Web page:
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PS They also have a dining chair version that I am SO TEMPTED by… But how much webbed furniture is too much webbed furniture? Will we ever know?

 

Easy Shibori Tutorial and a Pillow Giveaway!

Shibori patterns are EVERYWHERE right now! I am obsessed with this loose, organic look that’s created through different methods of folding and binding fabric before dyeing. What I didn’t realize is that it is incredibly easy to DIY!

LGN EASY DIY SHIBORI

I really wanted to do a pillow for my house and a baby blanket or two (I have SO many pregnant friends and family members right now!), but after doing a couple and realizing how easy it is to mix dyes for custom colors, I went crazy. My girls and I dyed dresses, t-shirts, onesies, bedding and tea towels on Saturday morning. No fabric item in my house was safe this weekend! :)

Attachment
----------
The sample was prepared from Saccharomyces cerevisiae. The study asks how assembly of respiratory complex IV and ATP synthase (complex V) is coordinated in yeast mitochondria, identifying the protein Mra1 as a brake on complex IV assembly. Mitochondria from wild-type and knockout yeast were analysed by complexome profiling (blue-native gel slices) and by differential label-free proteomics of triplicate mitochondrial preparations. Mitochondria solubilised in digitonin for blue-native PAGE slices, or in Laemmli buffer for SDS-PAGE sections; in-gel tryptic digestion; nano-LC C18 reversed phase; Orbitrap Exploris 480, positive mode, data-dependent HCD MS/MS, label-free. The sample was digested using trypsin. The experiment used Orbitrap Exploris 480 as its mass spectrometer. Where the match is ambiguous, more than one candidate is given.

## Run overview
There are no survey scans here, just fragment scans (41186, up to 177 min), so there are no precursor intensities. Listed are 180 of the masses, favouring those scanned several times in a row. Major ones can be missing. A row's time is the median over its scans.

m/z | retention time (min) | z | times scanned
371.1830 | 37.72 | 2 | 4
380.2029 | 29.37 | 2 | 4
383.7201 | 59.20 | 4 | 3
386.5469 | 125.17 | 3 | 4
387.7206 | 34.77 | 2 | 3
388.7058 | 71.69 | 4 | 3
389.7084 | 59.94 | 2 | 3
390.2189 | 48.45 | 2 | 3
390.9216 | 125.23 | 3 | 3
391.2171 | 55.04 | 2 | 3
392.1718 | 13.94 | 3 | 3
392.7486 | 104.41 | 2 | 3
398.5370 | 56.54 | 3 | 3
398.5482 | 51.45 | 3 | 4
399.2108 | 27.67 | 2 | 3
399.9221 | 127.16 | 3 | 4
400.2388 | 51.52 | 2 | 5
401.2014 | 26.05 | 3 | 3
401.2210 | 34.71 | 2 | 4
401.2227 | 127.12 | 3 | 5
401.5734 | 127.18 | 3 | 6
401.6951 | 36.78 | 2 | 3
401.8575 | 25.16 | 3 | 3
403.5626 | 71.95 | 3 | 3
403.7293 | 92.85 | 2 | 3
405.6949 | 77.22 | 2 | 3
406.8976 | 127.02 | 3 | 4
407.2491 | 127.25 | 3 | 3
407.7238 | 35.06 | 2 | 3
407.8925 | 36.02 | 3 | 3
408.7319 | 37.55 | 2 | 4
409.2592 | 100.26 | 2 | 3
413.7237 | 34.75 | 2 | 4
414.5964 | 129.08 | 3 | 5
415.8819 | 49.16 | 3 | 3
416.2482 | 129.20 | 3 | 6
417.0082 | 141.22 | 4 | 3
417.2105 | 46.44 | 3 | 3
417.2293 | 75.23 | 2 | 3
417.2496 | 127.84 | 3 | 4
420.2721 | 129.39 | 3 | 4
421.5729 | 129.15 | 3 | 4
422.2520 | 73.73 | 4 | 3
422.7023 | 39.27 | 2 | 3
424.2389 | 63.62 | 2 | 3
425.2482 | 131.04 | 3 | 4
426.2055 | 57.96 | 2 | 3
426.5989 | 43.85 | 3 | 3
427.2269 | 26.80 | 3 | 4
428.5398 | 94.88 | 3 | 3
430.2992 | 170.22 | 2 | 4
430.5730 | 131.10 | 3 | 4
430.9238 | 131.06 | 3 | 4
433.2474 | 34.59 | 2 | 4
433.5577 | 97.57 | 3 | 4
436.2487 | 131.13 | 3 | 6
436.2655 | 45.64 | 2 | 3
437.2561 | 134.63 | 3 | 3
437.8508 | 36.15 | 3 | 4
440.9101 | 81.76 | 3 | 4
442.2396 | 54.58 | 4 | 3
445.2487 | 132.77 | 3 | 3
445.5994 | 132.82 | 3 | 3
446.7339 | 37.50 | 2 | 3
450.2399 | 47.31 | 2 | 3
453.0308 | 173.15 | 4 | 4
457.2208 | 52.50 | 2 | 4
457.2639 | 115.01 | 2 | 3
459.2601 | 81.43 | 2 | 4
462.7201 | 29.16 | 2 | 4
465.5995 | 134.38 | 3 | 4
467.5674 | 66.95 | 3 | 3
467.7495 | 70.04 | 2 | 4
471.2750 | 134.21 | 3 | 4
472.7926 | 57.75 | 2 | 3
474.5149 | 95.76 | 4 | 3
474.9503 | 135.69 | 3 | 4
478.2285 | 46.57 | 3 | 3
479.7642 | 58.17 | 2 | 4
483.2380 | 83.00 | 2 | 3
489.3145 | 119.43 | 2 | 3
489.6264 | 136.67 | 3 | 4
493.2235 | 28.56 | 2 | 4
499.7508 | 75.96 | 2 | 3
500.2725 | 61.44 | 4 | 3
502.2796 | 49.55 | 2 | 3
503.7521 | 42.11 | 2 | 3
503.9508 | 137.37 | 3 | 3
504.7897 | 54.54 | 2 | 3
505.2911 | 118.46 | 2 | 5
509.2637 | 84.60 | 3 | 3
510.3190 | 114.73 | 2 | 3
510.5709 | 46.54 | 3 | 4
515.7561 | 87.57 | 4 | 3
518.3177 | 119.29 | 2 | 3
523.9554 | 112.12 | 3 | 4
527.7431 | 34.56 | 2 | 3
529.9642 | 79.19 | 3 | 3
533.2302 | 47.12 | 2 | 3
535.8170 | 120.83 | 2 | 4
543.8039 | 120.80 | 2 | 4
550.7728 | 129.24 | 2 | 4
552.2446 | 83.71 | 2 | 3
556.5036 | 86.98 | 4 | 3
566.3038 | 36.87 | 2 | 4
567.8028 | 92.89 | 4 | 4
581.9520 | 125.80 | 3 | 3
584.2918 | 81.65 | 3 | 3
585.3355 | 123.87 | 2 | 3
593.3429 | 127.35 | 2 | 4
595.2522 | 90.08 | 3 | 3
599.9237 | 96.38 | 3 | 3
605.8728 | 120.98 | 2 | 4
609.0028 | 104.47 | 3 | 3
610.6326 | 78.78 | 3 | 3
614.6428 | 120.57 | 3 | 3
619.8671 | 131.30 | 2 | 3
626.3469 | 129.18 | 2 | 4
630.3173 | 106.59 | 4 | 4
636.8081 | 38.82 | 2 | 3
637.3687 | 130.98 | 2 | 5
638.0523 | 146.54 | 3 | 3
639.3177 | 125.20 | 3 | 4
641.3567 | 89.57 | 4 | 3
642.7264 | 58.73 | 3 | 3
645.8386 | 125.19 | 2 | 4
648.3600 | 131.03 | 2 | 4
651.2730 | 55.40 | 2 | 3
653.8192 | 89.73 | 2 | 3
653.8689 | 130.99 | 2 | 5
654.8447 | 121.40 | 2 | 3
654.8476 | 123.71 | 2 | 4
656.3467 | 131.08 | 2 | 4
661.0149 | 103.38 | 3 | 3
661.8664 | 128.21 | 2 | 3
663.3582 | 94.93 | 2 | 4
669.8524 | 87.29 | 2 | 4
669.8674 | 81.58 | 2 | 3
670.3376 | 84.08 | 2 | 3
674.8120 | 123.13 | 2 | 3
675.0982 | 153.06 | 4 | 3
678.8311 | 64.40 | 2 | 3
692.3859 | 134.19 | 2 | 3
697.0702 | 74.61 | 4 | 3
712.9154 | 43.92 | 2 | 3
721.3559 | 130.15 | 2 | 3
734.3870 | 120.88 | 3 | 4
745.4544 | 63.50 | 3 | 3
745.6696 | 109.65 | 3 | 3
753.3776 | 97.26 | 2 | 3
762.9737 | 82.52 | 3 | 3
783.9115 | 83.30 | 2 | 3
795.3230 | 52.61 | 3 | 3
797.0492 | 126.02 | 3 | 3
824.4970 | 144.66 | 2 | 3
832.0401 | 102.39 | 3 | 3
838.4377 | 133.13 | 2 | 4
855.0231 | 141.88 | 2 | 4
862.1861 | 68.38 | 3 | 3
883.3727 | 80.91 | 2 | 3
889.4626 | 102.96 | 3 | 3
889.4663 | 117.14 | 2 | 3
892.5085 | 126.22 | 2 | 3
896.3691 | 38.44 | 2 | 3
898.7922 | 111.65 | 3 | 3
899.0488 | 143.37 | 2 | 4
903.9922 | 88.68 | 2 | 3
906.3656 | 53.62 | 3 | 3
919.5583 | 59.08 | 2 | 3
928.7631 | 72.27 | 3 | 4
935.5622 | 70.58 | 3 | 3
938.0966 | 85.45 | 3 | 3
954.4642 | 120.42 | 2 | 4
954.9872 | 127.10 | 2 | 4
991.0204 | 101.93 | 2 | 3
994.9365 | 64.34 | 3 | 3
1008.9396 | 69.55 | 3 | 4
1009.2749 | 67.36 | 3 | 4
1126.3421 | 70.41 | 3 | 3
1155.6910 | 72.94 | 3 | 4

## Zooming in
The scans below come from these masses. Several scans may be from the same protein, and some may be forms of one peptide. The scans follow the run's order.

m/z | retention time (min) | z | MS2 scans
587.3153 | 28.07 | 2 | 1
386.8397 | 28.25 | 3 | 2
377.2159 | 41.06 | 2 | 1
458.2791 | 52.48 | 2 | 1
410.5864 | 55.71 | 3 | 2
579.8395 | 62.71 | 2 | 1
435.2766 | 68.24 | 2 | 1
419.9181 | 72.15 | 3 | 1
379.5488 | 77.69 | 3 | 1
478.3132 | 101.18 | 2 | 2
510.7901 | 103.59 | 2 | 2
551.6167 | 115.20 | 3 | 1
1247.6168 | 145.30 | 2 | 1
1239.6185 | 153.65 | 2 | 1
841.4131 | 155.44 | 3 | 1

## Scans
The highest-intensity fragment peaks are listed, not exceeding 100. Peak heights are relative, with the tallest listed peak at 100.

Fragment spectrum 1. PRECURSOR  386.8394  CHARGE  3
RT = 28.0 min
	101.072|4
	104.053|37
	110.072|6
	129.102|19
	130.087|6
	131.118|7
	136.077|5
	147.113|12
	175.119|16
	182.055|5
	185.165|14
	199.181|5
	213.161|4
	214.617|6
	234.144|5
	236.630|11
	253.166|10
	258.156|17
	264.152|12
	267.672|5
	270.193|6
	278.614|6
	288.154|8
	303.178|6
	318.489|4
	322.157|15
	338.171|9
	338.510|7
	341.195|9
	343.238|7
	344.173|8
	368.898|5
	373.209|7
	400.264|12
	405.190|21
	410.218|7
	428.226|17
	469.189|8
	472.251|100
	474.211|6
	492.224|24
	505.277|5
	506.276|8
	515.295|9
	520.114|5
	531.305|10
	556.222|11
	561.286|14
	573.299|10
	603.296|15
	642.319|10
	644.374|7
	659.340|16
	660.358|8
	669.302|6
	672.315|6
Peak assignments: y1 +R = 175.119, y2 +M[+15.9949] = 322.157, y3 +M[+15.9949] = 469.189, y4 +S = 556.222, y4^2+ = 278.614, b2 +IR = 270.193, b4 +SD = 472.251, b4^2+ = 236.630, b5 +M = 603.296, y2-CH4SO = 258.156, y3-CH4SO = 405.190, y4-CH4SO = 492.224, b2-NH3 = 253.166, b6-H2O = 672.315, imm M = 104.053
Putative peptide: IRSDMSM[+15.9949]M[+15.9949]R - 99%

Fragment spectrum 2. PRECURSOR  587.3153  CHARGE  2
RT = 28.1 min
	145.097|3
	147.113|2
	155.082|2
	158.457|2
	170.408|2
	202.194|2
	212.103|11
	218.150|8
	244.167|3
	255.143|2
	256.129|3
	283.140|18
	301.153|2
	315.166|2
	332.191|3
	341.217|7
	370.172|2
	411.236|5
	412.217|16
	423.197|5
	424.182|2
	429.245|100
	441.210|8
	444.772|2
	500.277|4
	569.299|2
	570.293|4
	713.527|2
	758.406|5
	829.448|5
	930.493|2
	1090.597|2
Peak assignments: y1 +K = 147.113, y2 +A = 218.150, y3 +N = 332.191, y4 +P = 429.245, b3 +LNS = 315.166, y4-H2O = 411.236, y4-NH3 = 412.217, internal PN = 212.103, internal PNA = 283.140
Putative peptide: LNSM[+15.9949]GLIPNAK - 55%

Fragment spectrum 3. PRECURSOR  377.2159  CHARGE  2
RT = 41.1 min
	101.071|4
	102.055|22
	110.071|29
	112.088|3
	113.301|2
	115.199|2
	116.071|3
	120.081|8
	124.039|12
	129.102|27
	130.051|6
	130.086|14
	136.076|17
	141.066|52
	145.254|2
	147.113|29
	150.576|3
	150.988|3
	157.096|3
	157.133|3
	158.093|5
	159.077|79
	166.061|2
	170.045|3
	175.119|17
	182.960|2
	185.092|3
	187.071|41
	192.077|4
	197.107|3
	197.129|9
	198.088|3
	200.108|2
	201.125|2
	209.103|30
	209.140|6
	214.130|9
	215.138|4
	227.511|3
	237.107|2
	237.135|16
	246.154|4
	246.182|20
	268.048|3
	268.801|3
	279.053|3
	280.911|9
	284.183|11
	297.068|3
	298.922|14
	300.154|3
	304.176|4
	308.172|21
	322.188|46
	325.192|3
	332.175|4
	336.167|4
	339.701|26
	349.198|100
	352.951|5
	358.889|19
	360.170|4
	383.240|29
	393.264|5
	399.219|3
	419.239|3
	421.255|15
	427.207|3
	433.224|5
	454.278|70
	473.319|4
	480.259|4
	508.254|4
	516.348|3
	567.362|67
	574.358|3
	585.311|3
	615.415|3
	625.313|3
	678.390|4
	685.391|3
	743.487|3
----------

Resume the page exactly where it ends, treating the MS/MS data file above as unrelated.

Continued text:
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Rit Dye invited me to try these shibori projects and share them with you, and I couldn’t wait to experiment! I love Rit Dye, which is completely non-toxic, and use it often for home projects that range from dyeing curtains to overdyeing rugs like the one in this photo. You can use all-purpose Rit Dye on any natural fiber (even wood and paper!) and I always have a selection of colors in my laundry room to refresh dulling clothes, especially black or dark denim jeans. You can grab your bottles in the laundry or craft aisle of practically any store – Michaels, Joanns, Walmart and even my grocery stores all have Rit Dye!